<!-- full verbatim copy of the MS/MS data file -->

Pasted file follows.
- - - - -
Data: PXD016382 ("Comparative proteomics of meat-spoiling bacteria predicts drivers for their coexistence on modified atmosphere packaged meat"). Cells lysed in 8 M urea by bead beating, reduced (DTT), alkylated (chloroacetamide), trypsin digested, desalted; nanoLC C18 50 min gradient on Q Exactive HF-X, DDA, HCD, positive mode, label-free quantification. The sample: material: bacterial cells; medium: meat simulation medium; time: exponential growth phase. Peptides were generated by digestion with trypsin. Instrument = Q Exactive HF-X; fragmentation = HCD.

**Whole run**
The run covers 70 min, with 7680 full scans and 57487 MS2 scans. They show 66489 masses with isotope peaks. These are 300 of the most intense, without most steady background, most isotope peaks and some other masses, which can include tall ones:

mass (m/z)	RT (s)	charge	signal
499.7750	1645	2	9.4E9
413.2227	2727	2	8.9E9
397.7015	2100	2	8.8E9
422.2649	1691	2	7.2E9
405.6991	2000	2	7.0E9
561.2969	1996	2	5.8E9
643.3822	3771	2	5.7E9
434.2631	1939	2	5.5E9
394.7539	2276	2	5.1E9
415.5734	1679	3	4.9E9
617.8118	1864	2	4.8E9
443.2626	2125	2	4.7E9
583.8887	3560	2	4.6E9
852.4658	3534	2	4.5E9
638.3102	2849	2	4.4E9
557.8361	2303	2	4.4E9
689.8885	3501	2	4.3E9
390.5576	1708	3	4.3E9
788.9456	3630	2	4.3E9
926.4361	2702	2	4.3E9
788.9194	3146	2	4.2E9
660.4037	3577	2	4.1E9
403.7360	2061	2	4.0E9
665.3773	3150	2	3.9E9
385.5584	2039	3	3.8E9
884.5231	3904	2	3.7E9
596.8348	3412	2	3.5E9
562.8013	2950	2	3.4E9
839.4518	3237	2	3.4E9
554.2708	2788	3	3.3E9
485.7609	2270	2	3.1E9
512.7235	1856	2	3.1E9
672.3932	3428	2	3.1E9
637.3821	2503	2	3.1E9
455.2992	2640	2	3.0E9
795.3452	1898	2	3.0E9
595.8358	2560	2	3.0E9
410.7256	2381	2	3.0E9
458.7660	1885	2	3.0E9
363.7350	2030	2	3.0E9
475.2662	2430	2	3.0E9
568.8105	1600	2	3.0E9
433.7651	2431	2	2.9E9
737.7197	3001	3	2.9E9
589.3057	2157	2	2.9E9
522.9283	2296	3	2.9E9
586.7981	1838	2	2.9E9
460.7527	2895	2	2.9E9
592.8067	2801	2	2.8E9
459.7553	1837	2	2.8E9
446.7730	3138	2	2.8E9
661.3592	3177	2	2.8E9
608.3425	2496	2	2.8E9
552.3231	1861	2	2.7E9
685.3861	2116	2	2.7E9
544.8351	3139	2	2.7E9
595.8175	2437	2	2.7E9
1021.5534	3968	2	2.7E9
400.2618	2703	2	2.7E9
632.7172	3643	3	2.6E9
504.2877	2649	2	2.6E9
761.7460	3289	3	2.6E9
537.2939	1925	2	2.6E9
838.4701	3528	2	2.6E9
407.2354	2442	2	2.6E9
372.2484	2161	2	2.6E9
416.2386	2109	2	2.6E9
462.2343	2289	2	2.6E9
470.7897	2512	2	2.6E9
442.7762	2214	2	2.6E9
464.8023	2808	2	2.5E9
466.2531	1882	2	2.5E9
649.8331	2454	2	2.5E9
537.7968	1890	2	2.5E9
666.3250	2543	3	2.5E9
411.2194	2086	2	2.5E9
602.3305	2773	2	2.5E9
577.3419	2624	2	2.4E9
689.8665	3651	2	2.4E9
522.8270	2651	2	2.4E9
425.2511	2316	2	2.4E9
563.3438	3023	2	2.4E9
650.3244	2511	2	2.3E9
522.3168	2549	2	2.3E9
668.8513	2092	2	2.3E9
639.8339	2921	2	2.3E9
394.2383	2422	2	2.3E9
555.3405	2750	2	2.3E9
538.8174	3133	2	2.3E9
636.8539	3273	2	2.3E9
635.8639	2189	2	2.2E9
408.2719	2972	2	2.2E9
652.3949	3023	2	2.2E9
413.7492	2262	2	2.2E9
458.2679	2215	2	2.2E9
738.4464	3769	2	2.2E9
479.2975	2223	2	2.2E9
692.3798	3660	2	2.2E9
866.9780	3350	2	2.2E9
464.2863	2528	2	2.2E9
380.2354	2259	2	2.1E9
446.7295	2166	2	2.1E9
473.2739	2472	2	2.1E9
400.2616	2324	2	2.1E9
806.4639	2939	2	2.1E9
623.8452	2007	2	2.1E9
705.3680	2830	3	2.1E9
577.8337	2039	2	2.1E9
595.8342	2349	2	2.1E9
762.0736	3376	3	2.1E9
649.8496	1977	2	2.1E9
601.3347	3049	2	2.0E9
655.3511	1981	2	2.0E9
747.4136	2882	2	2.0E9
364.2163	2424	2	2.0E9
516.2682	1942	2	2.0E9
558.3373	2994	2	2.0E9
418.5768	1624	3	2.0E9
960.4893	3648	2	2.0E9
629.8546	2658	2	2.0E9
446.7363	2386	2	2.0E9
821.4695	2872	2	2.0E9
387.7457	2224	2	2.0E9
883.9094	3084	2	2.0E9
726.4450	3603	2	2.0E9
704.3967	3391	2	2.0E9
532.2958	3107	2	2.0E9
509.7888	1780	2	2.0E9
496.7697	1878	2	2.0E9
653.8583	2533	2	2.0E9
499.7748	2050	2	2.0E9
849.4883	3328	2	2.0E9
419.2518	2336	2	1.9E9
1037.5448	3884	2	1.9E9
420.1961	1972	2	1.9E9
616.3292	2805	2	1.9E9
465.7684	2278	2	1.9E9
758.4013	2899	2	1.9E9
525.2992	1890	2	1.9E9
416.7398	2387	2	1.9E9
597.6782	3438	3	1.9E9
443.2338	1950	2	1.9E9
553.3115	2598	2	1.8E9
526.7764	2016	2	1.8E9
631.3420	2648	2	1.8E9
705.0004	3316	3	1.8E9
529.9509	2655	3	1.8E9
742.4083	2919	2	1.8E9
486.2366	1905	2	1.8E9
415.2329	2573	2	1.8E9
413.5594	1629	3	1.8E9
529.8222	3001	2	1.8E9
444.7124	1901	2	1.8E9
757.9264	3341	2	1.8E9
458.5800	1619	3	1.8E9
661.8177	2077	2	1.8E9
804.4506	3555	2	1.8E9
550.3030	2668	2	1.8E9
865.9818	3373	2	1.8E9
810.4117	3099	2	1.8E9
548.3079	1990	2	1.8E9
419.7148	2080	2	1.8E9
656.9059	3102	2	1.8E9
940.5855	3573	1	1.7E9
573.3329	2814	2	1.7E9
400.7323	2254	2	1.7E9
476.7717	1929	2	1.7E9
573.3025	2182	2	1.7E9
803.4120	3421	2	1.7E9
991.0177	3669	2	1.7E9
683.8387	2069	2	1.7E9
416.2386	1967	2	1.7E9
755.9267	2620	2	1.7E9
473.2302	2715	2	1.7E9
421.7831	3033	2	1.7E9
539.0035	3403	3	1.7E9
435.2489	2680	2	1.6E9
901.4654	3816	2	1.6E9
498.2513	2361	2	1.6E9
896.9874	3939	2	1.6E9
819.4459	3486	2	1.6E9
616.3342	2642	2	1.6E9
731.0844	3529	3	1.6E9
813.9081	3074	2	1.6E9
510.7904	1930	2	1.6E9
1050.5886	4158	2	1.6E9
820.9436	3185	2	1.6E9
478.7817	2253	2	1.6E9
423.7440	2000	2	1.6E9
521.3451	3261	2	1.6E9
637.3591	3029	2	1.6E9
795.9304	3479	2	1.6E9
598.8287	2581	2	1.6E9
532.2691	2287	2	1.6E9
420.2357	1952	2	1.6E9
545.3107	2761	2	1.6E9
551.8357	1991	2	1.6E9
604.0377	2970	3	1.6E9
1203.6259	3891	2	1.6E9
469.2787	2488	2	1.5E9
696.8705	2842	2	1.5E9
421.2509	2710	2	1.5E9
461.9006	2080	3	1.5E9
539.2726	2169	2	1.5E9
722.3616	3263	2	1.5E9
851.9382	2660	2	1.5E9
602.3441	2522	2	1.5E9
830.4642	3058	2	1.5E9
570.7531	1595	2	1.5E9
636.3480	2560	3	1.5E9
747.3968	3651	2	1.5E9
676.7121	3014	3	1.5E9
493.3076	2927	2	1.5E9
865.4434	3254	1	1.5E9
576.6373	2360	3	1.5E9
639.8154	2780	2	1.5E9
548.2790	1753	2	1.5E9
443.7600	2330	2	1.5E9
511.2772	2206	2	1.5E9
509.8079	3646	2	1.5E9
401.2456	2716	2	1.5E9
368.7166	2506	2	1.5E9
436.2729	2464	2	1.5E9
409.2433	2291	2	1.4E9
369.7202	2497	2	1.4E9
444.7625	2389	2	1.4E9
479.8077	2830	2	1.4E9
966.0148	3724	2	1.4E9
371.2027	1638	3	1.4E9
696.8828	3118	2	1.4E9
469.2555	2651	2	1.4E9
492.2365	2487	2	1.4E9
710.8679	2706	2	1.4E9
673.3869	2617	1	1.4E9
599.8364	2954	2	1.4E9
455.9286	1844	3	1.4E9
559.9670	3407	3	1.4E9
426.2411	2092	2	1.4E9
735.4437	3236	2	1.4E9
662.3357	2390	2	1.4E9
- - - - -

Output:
Data: PXD016382 ("Comparative proteomics of meat-spoiling bacteria predicts drivers for their coexistence on modified atmosphere packaged meat"). Cells lysed in 8 M urea by bead beating, reduced (DTT), alkylated (chloroacetamide), trypsin digested, desalted; nanoLC C18 50 min gradient on Q Exactive HF-X, DDA, HCD, positive mode, label-free quantification. The sample: material: bacterial cells; medium: meat simulation medium; time: exponential growth phase. Peptides were generated by digestion with trypsin. Instrument = Q Exactive HF-X; fragmentation = HCD.

**Whole run**
The run covers 70 min, with 7680 full scans and 57487 MS2 scans. They show 66489 masses with isotope peaks. These are 300 of the most intense, without most steady background, most isotope peaks and some other masses, which can include tall ones:

mass (m/z)	RT (s)	charge	signal
499.7750	1645	2	9.4E9
413.2227	2727	2	8.9E9
397.7015	2100	2	8.8E9
422.2649	1691	2	7.2E9
405.6991	2000	2	7.0E9
561.2969	1996	2	5.8E9
643.3822	3771	2	5.7E9
434.2631	1939	2	5.5E9
394.7539	2276	2	5.1E9
415.5734	1679	3	4.9E9
617.8118	1864	2	4.8E9
443.2626	2125	2	4.7E9
583.8887	3560	2	4.6E9
852.4658	3534	2	4.5E9
638.3102	2849	2	4.4E9
557.8361	2303	2	4.4E9
689.8885	3501	2	4.3E9
390.5576	1708	3	4.3E9
788.9456	3630	2	4.3E9
926.4361	2702	2	4.3E9
788.9194	3146	2	4.2E9
660.4037	3577	2	4.1E9
403.7360	2061	2	4.0E9
665.3773	3150	2	3.9E9
385.5584	2039	3	3.8E9
884.5231	3904	2	3.7E9
596.8348	3412	2	3.5E9
562.8013	2950	2	3.4E9
839.4518	3237	2	3.4E9
554.2708	2788	3	3.3E9
485.7609	2270	2	3.1E9
512.7235	1856	2	3.1E9
672.3932	3428	2	3.1E9
637.3821	2503	2	3.1E9
455.2992	2640	2	3.0E9
795.3452	1898	2	3.0E9
595.8358	2560	2	3.0E9
410.7256	2381	2	3.0E9
458.7660	1885	2	3.0E9
363.7350	2030	2	3.0E9
475.2662	2430	2	3.0E9
568.8105	1600	2	3.0E9
433.7651	2431	2	2.9E9
737.7197	3001	3	2.9E9
589.3057	2157	2	2.9E9
522.9283	2296	3	2.9E9
586.7981	1838	2	2.9E9
460.7527	2895	2	2.9E9
592.8067	2801	2	2.8E9
459.7553	1837	2	2.8E9
446.7730	3138	2	2.8E9
661.3592	3177	2	2.8E9
608.3425	2496	2	2.8E9
552.3231	1861	2	2.7E9
685.3861	2116	2	2.7E9
544.8351	3139	2	2.7E9
595.8175	2437	2	2.7E9
1021.5534	3968	2	2.7E9
400.2618	2703	2	2.7E9
632.7172	3643	3	2.6E9
504.2877	2649	2	2.6E9
761.7460	3289	3	2.6E9
537.2939	1925	2	2.6E9
838.4701	3528	2	2.6E9
407.2354	2442	2	2.6E9
372.2484	2161	2	2.6E9
416.2386	2109	2	2.6E9
462.2343	2289	2	2.6E9
470.7897	2512	2	2.6E9
442.7762	2214	2	2.6E9
464.8023	2808	2	2.5E9
466.2531	1882	2	2.5E9
649.8331	2454	2	2.5E9
537.7968	1890	2	2.5E9
666.3250	2543	3	2.5E9
411.2194	2086	2	2.5E9
602.3305	2773	2	2.5E9
577.3419	2624	2	2.4E9
689.8665	3651	2	2.4E9
522.8270	2651	2	2.4E9
425.2511	2316	2	2.4E9
563.3438	3023	2	2.4E9
650.3244	2511	2	2.3E9
522.3168	2549	2	2.3E9
668.8513	2092	2	2.3E9
639.8339	2921	2	2.3E9
394.2383	2422	2	2.3E9
555.3405	2750	2	2.3E9
538.8174	3133	2	2.3E9
636.8539	3273	2	2.3E9
635.8639	2189	2	2.2E9
408.2719	2972	2	2.2E9
652.3949	3023	2	2.2E9
413.7492	2262	2	2.2E9
458.2679	2215	2	2.2E9
738.4464	3769	2	2.2E9
479.2975	2223	2	2.2E9
692.3798	3660	2	2.2E9
866.9780	3350	2	2.2E9
464.2863	2528	2	2.2E9
380.2354	2259	2	2.1E9
446.7295	2166	2	2.1E9
473.2739	2472	2	2.1E9
400.2616	2324	2	2.1E9
806.4639	2939	2	2.1E9
623.8452	2007	2	2.1E9
705.3680	2830	3	2.1E9
577.8337	2039	2	2.1E9
595.8342	2349	2	2.1E9
762.0736	3376	3	2.1E9
649.8496	1977	2	2.1E9
601.3347	3049	2	2.0E9
655.3511	1981	2	2.0E9
747.4136	2882	2	2.0E9
364.2163	2424	2	2.0E9
516.2682	1942	2	2.0E9
558.3373	2994	2	2.0E9
418.5768	1624	3	2.0E9
960.4893	3648	2	2.0E9
629.8546	2658	2	2.0E9
446.7363	2386	2	2.0E9
821.4695	2872	2	2.0E9
387.7457	2224	2	2.0E9
883.9094	3084	2	2.0E9
726.4450	3603	2	2.0E9
704.3967	3391	2	2.0E9
532.2958	3107	2	2.0E9
509.7888	1780	2	2.0E9
496.7697	1878	2	2.0E9
653.8583	2533	2	2.0E9
499.7748	2050	2	2.0E9
849.4883	3328	2	2.0E9
419.2518	2336	2	1.9E9
1037.5448	3884	2	1.9E9
420.1961	1972	2	1.9E9
616.3292	2805	2	1.9E9
465.7684	2278	2	1.9E9
758.4013	2899	2	1.9E9
525.2992	1890	2	1.9E9
416.7398	2387	2	1.9E9
597.6782	3438	3	1.9E9
443.2338	1950	2	1.9E9
553.3115	2598	2	1.8E9
526.7764	2016	2	1.8E9
631.3420	2648	2	1.8E9
705.0004	3316	3	1.8E9
529.9509	2655	3	1.8E9
742.4083	2919	2	1.8E9
486.2366	1905	2	1.8E9
415.2329	2573	2	1.8E9
413.5594	1629	3	1.8E9
529.8222	3001	2	1.8E9
444.7124	1901	2	1.8E9
757.9264	3341	2	1.8E9
458.5800	1619	3	1.8E9
661.8177	2077	2	1.8E9
804.4506	3555	2	1.8E9
550.3030	2668	2	1.8E9
865.9818	3373	2	1.8E9
810.4117	3099	2	1.8E9
548.3079	1990	2	1.8E9
419.7148	2080	2	1.8E9
656.9059	3102	2	1.8E9
940.5855	3573	1	1.7E9
573.3329	2814	2	1.7E9
400.7323	2254	2	1.7E9
476.7717	1929	2	1.7E9
573.3025	2182	2	1.7E9
803.4120	3421	2	1.7E9
991.0177	3669	2	1.7E9
683.8387	2069	2	1.7E9
416.2386	1967	2	1.7E9
755.9267	2620	2	1.7E9
473.2302	2715	2	1.7E9
421.7831	3033	2	1.7E9
539.0035	3403	3	1.7E9
435.2489	2680	2	1.6E9
901.4654	3816	2	1.6E9
498.2513	2361	2	1.6E9
896.9874	3939	2	1.6E9
819.4459	3486	2	1.6E9
616.3342	2642	2	1.6E9
731.0844	3529	3	1.6E9
813.9081	3074	2	1.6E9
510.7904	1930	2	1.6E9
1050.5886	4158	2	1.6E9
820.9436	3185	2	1.6E9
478.7817	2253	2	1.6E9
423.7440	2000	2	1.6E9
521.3451	3261	2	1.6E9
637.3591	3029	2	1.6E9
795.9304	3479	2	1.6E9
598.8287	2581	2	1.6E9
532.2691	2287	2	1.6E9
420.2357	1952	2	1.6E9
545.3107	2761	2	1.6E9
551.8357	1991	2	1.6E9
604.0377	2970	3	1.6E9
1203.6259	3891	2	1.6E9
469.2787	2488	2	1.5E9
696.8705	2842	2	1.5E9
421.2509	2710	2	1.5E9
461.9006	2080	3	1.5E9
539.2726	2169	2	1.5E9
722.3616	3263	2	1.5E9
851.9382	2660	2	1.5E9
602.3441	2522	2	1.5E9
830.4642	3058	2	1.5E9
570.7531	1595	2	1.5E9
636.3480	2560	3	1.5E9
747.3968	3651	2	1.5E9
676.7121	3014	3	1.5E9
493.3076	2927	2	1.5E9
865.4434	3254	1	1.5E9
576.6373	2360	3	1.5E9
639.8154	2780	2	1.5E9
548.2790	1753	2	1.5E9
443.7600	2330	2	1.5E9
511.2772	2206	2	1.5E9
509.8079	3646	2	1.5E9
401.2456	2716	2	1.5E9
368.7166	2506	2	1.5E9
436.2729	2464	2	1.5E9
409.2433	2291	2	1.4E9
369.7202	2497	2	1.4E9
444.7625	2389	2	1.4E9
479.8077	2830	2	1.4E9
966.0148	3724	2	1.4E9
371.2027	1638	3	1.4E9
696.8828	3118	2	1.4E9
469.2555	2651	2	1.4E9
492.2365	2487	2	1.4E9
710.8679	2706	2	1.4E9
673.3869	2617	1	1.4E9
599.8364	2954	2	1.4E9
455.9286	1844	3	1.4E9
559.9670	3407	3	1.4E9
426.2411	2092	2	1.4E9
735.4437	3236	2	1.4E9
662.3357	2390	2	1.4E9